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Title: Hunting : a technology of belonging in northern Cyprus
Author: Betz-Heinemann, Khalil 'Avi' Abraham Vernon
ISNI:       0000 0004 7659 5629
Awarding Body: University of Kent
Current Institution: University of Kent
Date of Award: 2018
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An anthropological study of hunting in Northern Cyprus based on 17 months of fieldwork. Hunting is theorised as technology, as opposed to technique. This enables a sociotechnical analysis of how hunters, nonhumans, political forms and their spatialization make each other. I examine prehistoric seasonal organisation in Cyprus, in relation to human-animal relations that are not by default exploitative, and their replacement by the 'hunter-king' with the arrival of civilisation. Hunting emerges as a defining feature of coercive civilisation, rather than prehistoric society. I examine the later emergence of citizen(man) hunters, as part of European democratic modernity and conduct an ethnographic history of its particulars in Northern Cyprus. I conclude that hunting is delivered as a public service to Turkish Cypriot citizens who claim it. A thick description of schematic and statistical data on Northern Cyprus, Turkish Cypriots, hunters and hunting is then presented to denaturalize these categories, before evaluating them within the context of the TRNC State. I identify human-environmental relations in hunting as part of a process of belonging with other Turkish Cypriot men and the land. I analyse how a hunting establishment holds 'categorical' authority built on these living relations, as well as how it reproduces hunting 'leisure' space through making adaptations within historical margins embedded in spatialized infrastructure. Including law, mapping, bird breeding, committee meetings and punishment of pests. I examine the deeds of hunting as cultivating an ideal of nature being free, at ease but alert. Embodying this ideal in hunting, yields gifts that one is entitled to. Where receiving gifts from the land as a free person, also justifies oneself as a free citizen, with a natural right to the land as part of a Turkish Cypriot community, as hunter and as national. I conclude that people are spatialized in a world of nationality linked to private and public property. Therefore, it is incumbent upon people to naturalise their ideals as entitlements, because that is the 'natural order' that justifies one's position, in a world that requires that justification.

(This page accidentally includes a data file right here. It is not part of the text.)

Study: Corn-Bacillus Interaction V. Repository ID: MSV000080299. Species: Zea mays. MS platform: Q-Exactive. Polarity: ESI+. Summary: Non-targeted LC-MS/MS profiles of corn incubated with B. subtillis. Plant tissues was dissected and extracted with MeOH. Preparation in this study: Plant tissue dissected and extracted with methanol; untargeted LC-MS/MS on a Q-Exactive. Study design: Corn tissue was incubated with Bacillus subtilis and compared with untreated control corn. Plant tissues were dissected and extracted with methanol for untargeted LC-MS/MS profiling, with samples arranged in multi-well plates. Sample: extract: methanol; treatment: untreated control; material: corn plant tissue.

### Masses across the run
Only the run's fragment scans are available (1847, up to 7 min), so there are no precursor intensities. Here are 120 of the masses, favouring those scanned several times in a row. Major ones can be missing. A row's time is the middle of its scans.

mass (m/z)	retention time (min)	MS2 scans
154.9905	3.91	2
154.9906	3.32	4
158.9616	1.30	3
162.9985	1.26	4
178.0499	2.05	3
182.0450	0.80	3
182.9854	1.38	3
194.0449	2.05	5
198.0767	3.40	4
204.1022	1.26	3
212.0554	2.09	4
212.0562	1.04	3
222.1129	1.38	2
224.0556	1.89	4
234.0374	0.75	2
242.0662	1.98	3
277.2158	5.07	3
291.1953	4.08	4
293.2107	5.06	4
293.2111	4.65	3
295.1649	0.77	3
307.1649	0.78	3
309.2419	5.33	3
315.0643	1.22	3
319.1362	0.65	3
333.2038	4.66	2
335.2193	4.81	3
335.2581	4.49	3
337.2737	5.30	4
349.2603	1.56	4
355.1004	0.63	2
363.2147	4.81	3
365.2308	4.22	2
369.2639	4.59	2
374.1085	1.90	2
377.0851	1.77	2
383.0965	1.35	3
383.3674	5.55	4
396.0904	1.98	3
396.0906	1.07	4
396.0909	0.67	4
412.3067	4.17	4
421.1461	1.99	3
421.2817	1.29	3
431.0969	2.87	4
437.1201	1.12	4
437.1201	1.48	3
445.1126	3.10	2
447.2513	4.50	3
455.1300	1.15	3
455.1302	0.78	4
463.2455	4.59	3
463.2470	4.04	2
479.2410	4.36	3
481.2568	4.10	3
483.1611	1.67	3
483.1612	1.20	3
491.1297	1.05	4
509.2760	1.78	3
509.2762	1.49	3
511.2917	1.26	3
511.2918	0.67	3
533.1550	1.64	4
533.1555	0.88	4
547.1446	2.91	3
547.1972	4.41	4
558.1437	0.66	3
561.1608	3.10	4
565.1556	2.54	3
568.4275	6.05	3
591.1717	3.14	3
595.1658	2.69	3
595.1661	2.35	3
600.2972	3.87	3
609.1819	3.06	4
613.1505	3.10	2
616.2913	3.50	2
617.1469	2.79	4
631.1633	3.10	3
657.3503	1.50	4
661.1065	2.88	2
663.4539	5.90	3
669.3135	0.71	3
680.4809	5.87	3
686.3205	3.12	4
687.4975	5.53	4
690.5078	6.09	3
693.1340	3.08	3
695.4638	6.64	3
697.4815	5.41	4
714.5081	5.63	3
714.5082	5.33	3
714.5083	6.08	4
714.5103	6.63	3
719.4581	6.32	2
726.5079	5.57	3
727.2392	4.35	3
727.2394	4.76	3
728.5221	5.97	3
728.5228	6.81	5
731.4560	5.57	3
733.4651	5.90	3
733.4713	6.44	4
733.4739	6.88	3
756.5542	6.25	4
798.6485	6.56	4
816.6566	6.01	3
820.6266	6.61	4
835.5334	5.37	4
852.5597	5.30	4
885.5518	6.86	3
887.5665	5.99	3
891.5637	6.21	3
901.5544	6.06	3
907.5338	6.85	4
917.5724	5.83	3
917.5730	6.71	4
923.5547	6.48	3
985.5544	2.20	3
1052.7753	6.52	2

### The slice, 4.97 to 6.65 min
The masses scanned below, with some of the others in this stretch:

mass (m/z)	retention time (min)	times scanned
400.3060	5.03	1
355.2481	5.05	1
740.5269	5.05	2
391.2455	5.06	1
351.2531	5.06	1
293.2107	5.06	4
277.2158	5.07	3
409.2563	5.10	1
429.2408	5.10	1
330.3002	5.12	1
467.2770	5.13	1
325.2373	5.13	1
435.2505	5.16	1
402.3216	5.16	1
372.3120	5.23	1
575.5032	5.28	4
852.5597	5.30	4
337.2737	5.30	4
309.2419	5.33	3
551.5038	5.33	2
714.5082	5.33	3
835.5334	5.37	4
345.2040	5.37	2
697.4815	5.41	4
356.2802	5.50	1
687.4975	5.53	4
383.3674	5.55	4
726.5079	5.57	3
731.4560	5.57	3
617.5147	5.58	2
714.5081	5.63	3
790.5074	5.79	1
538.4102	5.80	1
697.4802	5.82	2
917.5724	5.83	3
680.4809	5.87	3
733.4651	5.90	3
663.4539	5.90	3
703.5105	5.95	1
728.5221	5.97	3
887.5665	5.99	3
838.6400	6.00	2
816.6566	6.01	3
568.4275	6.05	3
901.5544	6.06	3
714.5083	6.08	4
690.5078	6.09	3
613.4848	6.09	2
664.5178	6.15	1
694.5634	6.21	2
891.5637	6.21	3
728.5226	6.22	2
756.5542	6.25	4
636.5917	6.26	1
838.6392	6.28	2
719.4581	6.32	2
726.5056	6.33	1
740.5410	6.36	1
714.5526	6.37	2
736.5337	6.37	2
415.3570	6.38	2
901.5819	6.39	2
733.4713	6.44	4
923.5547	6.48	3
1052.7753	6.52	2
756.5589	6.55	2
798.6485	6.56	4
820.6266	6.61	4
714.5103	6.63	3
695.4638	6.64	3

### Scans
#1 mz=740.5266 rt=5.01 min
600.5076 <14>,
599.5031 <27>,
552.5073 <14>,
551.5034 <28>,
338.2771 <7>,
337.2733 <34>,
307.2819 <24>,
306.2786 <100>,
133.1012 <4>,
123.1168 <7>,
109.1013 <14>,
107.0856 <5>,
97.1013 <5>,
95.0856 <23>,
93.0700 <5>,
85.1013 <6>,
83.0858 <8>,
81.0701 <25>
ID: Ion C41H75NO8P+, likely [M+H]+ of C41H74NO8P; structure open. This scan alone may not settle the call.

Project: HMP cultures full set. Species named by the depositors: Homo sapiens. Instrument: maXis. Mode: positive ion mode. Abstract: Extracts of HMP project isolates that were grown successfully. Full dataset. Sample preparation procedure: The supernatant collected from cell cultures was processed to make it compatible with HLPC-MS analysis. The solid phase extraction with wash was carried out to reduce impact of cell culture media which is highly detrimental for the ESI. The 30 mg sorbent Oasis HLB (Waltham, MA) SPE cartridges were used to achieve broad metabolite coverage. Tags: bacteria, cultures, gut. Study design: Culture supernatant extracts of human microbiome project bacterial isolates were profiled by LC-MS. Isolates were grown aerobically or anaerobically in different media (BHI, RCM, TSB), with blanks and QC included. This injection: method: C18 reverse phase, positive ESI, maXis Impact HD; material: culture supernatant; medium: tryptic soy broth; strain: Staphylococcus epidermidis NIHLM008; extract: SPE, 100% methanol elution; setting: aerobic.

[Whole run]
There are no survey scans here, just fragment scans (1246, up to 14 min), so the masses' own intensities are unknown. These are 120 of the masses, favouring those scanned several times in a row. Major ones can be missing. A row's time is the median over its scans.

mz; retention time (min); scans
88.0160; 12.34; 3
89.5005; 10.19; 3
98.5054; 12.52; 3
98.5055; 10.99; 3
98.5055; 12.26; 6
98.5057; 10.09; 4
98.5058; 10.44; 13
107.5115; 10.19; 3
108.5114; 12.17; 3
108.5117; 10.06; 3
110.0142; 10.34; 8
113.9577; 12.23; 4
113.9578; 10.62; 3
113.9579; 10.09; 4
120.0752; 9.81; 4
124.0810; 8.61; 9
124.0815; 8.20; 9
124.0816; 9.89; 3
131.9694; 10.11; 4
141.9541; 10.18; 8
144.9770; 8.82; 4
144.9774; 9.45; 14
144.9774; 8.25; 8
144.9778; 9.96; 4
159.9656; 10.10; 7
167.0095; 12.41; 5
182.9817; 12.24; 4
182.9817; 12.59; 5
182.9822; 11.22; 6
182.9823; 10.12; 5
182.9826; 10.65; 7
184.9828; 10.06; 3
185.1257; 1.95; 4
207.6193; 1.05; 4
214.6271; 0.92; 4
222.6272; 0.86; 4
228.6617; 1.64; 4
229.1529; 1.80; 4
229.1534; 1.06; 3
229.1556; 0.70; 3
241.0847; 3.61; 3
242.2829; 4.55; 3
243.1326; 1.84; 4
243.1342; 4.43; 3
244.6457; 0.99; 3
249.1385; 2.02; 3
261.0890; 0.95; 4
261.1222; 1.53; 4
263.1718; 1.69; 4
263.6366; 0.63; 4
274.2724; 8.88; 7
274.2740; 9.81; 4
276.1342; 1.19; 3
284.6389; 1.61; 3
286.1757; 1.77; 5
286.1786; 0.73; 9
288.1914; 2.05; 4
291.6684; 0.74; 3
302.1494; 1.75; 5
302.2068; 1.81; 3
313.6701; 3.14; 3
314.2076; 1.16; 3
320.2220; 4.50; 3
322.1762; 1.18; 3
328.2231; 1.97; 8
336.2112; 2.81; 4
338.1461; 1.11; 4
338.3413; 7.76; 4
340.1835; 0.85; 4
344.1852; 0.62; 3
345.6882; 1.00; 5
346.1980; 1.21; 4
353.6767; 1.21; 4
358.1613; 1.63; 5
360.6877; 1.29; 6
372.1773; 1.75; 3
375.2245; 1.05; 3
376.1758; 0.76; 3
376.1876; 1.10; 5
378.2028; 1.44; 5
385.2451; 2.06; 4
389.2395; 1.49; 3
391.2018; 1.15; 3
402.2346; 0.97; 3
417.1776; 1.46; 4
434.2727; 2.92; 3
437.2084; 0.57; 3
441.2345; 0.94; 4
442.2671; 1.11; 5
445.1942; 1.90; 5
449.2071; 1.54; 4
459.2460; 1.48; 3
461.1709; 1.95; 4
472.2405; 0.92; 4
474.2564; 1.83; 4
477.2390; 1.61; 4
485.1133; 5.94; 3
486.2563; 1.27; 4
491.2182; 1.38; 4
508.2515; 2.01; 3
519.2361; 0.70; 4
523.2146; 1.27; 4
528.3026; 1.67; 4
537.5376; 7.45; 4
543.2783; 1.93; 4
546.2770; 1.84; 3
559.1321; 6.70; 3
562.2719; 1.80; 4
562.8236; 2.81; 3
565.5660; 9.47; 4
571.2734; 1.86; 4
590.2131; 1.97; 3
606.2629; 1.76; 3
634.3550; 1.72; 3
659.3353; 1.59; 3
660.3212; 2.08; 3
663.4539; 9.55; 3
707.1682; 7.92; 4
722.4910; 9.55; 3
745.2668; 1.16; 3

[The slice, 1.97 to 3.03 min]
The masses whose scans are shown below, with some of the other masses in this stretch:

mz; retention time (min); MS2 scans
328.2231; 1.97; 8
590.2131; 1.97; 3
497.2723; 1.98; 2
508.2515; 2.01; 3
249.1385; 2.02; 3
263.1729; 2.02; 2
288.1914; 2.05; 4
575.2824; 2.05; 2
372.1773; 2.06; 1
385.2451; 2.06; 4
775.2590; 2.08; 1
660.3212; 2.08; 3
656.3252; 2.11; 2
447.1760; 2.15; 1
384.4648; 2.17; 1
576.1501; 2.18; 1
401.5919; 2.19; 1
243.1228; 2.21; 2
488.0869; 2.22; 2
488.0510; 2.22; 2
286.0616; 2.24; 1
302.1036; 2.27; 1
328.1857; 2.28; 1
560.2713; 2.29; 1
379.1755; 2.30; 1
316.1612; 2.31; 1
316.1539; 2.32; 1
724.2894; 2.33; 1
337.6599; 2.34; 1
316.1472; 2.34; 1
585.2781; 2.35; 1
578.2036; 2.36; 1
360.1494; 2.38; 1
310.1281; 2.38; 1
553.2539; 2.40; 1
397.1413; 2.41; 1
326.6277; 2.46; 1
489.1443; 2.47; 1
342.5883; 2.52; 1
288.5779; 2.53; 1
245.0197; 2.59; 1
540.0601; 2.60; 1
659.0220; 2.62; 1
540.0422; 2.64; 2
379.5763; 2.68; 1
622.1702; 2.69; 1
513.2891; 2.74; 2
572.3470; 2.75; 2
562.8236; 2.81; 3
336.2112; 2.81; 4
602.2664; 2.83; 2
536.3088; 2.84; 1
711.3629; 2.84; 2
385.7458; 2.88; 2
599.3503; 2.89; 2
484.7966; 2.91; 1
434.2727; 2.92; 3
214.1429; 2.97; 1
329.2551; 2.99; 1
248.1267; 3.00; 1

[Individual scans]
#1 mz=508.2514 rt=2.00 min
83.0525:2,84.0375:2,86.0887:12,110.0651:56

Supervisor: Not available Sponsor: Not available
Qualification Name: Thesis (Ph.D.) Qualification Level: Doctoral
EThOS ID:  DOI: Not available